The beginning of a vital journey
WRITTEN BY ASHLIE CHANDLER
PHOTOS BY ELIZAR MERCADO
Close your eyes. Take a deep breath in through your nose. Exhale all the air out through your mouth.
These are the calming words Shanise Owens, a doctoral student at the UW School of Public Health, would hear every Wednesday at 10 a.m. last fall as she and other participants worked through a mindfulness breathing exercise on Zoom. The group would repeat these steps several times for a few minutes, and then they’d get to work.
This is not a common practice in meetings in academia, but it is how a team leading equity, diversity and inclusion (EDI) efforts at the School began each of their meetings in 2020, a year unlike any other. As the world stared down a deadly virus devastating Black, Indigenous and Latinx communities, saw a new moment of reckoning on racism, and anxiously awaited the results of a future-shaping U.S. presidential election, the SPH EDI team took a moment to breathe.
The breathing exercise helped Owens, an EDI research assistant, to center herself — to bring her awareness and attention to how she was feeling in that moment and to set intentions for the difficult work ahead. Much of that work over the last 10 months has been focused on developing the first in a series of School-wide anti-racism trainings. This is just one step on a larger road map guiding the School toward becoming an anti-racist institution, a charge that is long overdue and has been driven by students.
Also on the road map are strategies to improve the way the School attracts, hires and matriculates faculty, staff and students from different backgrounds, and to remove barriers that prevent them from being successful. The School is taking a hard look at the way students are educated, research is conducted and other operations are handled, at the same time recognizing there is still a lot of healing that needs to take place. This inward gaze is a vital part of the School’s pursuit to dismantle systemic racism, a public health issue that requires acting to undo the racist policies that continue to shape everyday realities of health for communities.
“People know what health disparities are intellectually but they don’t know it spiritually,” says Owens, who studies in the Department of Health Services and also has master’s degrees in clinical psychology and global mental health. “When you talk about health disparities, you’re talking about my uncle who died because he avoided treatment at a hospital due to COVID-19 and my older cousin who works in public transportation and is now on life support because of COVID-19. How do we start changing the conversation so it’s not so intellectual but you actually feel it in your heart and you understand that these are real lives that matter?”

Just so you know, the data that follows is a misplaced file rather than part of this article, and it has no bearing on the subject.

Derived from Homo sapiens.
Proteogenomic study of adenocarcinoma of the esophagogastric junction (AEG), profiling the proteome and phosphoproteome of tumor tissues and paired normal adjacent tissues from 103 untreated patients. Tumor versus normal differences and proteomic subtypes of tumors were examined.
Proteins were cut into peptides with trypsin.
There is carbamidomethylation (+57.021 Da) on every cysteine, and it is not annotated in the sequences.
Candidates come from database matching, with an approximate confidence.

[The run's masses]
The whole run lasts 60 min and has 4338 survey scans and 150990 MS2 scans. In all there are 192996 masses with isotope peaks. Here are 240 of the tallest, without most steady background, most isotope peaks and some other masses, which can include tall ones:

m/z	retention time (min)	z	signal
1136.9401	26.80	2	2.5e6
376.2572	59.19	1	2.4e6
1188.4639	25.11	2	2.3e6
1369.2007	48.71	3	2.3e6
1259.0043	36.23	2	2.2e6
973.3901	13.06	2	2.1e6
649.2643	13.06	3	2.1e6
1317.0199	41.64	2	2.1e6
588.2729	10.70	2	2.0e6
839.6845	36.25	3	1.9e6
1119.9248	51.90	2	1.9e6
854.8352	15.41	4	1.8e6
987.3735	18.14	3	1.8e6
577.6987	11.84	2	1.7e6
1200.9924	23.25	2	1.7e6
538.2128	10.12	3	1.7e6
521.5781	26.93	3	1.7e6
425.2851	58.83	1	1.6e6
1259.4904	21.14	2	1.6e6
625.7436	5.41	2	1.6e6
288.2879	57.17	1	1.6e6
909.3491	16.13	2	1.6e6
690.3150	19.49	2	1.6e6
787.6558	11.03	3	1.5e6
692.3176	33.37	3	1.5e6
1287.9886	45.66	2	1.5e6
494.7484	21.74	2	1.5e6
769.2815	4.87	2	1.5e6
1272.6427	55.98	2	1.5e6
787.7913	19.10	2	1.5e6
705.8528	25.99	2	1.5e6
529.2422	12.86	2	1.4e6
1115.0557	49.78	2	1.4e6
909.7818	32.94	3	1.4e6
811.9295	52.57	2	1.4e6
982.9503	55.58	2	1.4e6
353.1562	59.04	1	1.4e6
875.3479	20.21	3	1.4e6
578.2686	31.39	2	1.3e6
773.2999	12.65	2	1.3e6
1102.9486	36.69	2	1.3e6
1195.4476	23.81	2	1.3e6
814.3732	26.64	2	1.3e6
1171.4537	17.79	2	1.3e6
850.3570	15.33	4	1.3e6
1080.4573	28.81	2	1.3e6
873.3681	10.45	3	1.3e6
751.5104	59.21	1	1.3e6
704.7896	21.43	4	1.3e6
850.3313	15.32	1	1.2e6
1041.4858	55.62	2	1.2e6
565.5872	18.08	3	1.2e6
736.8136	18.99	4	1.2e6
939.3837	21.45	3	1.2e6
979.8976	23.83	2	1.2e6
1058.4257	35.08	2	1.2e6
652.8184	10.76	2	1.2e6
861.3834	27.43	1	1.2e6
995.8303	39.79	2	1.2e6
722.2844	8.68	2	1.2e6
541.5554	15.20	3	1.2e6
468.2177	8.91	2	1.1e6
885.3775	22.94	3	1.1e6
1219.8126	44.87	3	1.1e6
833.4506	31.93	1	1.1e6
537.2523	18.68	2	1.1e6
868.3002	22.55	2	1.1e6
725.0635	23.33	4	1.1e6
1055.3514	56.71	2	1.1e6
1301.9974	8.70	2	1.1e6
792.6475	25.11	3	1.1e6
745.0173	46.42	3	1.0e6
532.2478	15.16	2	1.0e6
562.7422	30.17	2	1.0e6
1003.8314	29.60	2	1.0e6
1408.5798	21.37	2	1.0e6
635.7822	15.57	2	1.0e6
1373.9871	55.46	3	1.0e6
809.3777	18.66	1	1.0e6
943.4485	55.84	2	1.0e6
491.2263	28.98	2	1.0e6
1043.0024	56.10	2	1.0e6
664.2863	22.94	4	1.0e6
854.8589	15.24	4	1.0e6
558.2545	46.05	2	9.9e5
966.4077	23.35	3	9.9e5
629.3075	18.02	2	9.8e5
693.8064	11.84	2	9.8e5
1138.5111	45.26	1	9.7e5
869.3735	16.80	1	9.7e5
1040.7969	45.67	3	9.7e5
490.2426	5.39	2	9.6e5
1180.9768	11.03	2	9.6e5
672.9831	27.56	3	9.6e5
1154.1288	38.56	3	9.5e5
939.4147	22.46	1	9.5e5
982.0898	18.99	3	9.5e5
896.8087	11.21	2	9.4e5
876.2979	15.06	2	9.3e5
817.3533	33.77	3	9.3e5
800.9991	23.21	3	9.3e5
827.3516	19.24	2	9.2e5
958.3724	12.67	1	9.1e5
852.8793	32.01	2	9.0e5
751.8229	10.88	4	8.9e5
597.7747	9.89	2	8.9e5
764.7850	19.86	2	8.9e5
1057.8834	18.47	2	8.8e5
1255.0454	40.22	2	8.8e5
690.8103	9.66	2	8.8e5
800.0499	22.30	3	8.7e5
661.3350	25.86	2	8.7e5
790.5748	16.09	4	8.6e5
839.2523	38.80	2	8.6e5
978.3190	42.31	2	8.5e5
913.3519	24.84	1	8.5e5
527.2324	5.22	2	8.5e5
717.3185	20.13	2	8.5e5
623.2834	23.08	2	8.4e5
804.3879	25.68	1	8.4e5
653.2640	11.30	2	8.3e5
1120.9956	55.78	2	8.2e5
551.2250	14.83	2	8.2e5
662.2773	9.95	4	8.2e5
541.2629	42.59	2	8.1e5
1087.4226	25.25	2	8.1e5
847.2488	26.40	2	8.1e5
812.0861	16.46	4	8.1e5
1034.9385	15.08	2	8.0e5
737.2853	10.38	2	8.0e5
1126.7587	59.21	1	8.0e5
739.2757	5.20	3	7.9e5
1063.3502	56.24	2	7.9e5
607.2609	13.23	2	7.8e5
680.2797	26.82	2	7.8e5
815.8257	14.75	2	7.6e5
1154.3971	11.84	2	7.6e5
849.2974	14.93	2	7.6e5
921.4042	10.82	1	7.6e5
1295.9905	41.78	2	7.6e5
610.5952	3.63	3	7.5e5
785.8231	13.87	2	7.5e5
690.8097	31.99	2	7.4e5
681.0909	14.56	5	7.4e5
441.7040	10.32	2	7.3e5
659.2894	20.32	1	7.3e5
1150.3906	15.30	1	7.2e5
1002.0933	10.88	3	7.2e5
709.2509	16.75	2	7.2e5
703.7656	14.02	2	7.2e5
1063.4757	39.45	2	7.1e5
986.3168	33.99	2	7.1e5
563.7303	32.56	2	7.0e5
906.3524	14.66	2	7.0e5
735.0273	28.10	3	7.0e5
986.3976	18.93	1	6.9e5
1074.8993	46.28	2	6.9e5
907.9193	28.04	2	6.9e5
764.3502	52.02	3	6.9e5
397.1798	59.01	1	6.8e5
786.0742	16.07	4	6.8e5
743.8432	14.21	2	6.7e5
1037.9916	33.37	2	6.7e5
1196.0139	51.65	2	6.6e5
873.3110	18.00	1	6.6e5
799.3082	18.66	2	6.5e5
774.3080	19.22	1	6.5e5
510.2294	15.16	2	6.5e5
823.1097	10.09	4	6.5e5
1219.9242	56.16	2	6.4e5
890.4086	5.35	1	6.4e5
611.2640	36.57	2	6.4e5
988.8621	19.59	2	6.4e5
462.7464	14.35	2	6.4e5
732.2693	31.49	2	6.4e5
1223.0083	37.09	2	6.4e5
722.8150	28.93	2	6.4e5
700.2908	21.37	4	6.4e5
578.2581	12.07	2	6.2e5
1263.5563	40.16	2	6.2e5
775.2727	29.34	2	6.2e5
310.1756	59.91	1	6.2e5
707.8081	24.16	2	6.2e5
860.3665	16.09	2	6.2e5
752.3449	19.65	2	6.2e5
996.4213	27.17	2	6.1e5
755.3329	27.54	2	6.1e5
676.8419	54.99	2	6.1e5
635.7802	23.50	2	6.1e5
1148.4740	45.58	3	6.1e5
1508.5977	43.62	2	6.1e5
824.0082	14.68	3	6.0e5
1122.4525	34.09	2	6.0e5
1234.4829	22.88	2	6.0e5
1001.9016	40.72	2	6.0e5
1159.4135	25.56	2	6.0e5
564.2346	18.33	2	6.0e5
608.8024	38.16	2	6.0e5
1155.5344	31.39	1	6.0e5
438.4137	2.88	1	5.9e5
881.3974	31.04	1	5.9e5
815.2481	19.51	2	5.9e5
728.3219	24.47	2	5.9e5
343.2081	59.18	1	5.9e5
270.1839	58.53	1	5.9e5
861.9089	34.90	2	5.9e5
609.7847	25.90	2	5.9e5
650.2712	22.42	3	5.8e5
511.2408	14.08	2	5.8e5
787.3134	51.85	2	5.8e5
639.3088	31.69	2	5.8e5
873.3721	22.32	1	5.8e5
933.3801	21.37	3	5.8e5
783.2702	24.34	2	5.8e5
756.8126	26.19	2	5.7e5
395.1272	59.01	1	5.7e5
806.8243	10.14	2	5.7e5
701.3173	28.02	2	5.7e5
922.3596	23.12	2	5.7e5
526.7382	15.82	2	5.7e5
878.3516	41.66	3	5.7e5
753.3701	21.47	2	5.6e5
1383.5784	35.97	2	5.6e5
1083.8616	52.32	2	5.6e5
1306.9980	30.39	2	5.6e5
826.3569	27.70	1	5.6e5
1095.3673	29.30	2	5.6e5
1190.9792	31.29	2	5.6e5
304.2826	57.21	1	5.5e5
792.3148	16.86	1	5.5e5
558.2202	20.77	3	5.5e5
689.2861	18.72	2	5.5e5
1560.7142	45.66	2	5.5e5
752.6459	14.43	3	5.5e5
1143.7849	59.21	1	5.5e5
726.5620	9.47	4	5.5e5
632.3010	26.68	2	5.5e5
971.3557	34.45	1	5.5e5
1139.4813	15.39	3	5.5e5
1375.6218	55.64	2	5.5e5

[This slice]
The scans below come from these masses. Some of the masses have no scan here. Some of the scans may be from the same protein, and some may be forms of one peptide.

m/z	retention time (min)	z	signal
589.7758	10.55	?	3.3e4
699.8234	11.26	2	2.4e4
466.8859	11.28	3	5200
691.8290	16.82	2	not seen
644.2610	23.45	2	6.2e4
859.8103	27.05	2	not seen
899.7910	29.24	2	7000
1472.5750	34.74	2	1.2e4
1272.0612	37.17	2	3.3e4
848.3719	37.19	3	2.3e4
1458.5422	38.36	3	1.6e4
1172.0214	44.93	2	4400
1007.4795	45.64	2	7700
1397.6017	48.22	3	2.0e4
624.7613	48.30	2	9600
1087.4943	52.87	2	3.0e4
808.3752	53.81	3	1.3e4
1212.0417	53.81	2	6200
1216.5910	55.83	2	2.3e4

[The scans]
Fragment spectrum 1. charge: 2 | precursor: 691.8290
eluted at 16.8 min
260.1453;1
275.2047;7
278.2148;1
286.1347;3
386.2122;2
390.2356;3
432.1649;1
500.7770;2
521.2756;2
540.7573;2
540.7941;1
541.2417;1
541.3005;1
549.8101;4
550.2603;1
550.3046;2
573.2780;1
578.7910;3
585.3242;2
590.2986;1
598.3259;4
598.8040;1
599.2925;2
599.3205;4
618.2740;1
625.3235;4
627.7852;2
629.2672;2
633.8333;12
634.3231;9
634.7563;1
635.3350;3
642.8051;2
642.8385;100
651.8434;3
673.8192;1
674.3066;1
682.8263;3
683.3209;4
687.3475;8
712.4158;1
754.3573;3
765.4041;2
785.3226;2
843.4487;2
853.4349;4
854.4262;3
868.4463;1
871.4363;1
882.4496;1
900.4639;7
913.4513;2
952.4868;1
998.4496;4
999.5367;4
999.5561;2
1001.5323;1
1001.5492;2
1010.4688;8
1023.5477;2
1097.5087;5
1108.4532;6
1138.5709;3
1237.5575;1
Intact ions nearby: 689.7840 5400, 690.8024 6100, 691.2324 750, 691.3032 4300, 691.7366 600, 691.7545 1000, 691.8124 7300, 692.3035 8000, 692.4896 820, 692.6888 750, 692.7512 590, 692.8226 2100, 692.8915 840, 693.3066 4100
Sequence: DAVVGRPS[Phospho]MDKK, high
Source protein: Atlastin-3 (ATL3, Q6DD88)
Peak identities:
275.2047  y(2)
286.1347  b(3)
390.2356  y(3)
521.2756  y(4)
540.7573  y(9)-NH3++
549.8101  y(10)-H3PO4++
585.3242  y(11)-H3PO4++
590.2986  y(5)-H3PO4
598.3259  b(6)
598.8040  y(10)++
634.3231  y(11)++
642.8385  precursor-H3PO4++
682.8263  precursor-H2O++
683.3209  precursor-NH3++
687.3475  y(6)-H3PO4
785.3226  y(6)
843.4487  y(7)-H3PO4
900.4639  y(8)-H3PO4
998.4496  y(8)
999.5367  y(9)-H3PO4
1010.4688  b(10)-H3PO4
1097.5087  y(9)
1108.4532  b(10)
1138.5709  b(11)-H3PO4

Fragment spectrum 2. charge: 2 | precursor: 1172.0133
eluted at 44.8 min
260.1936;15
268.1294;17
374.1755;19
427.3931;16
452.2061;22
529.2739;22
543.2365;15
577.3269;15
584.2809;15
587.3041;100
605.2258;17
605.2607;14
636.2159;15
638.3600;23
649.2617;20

This is a hard question to answer, and the challenging task to find a solution seems to rest on the shoulders of EDI team members and volunteers. It’s clear that having these tough and uncomfortable conversations is necessary to bring about the kind of change Owens and others want to see, and that the School is committed to making. A seismic shift is also needed in the way leadership, faculty, staff and students think about themselves and how they maintain racist structures.
There isn’t one right way to undo 500 years of racism and, to be clear, the School is likely never going to fully become anti-racist.
“Anti-racism work is a journey and we’re at the very beginning,” says Victoria Gardner, assistant dean for EDI, who joined the School in 2018. Gardner now has a team that includes rukie hartman, an Office of the Dean staffer who supports EDI part time, and Ahoua Koné, co-chair of the SPH EDI Committee, a School-wide governing body.
“There isn’t one right way to undo 500 years of racism and, to be clear, the School is likely never going to fully become anti-racist,” says Koné, a clinical assistant professor in the Department of Global Health. “Even the slightest change will be hard to achieve.”
Though this team has taken on the hard and harrowing responsibility to discover and implement strategies to help move the School along its path, every person within the institution must also see themselves in this work. The positive news is that there is a starting point, as the School launched its new anti-racism training in the fall of 2020. Created by Gardner, Koné and hartman, in collaboration with Owens and a School-wide anti-racism work group, the training takes a community-based approach that emphasizes continuous unlearning and relearning at the individual, interpersonal and system levels.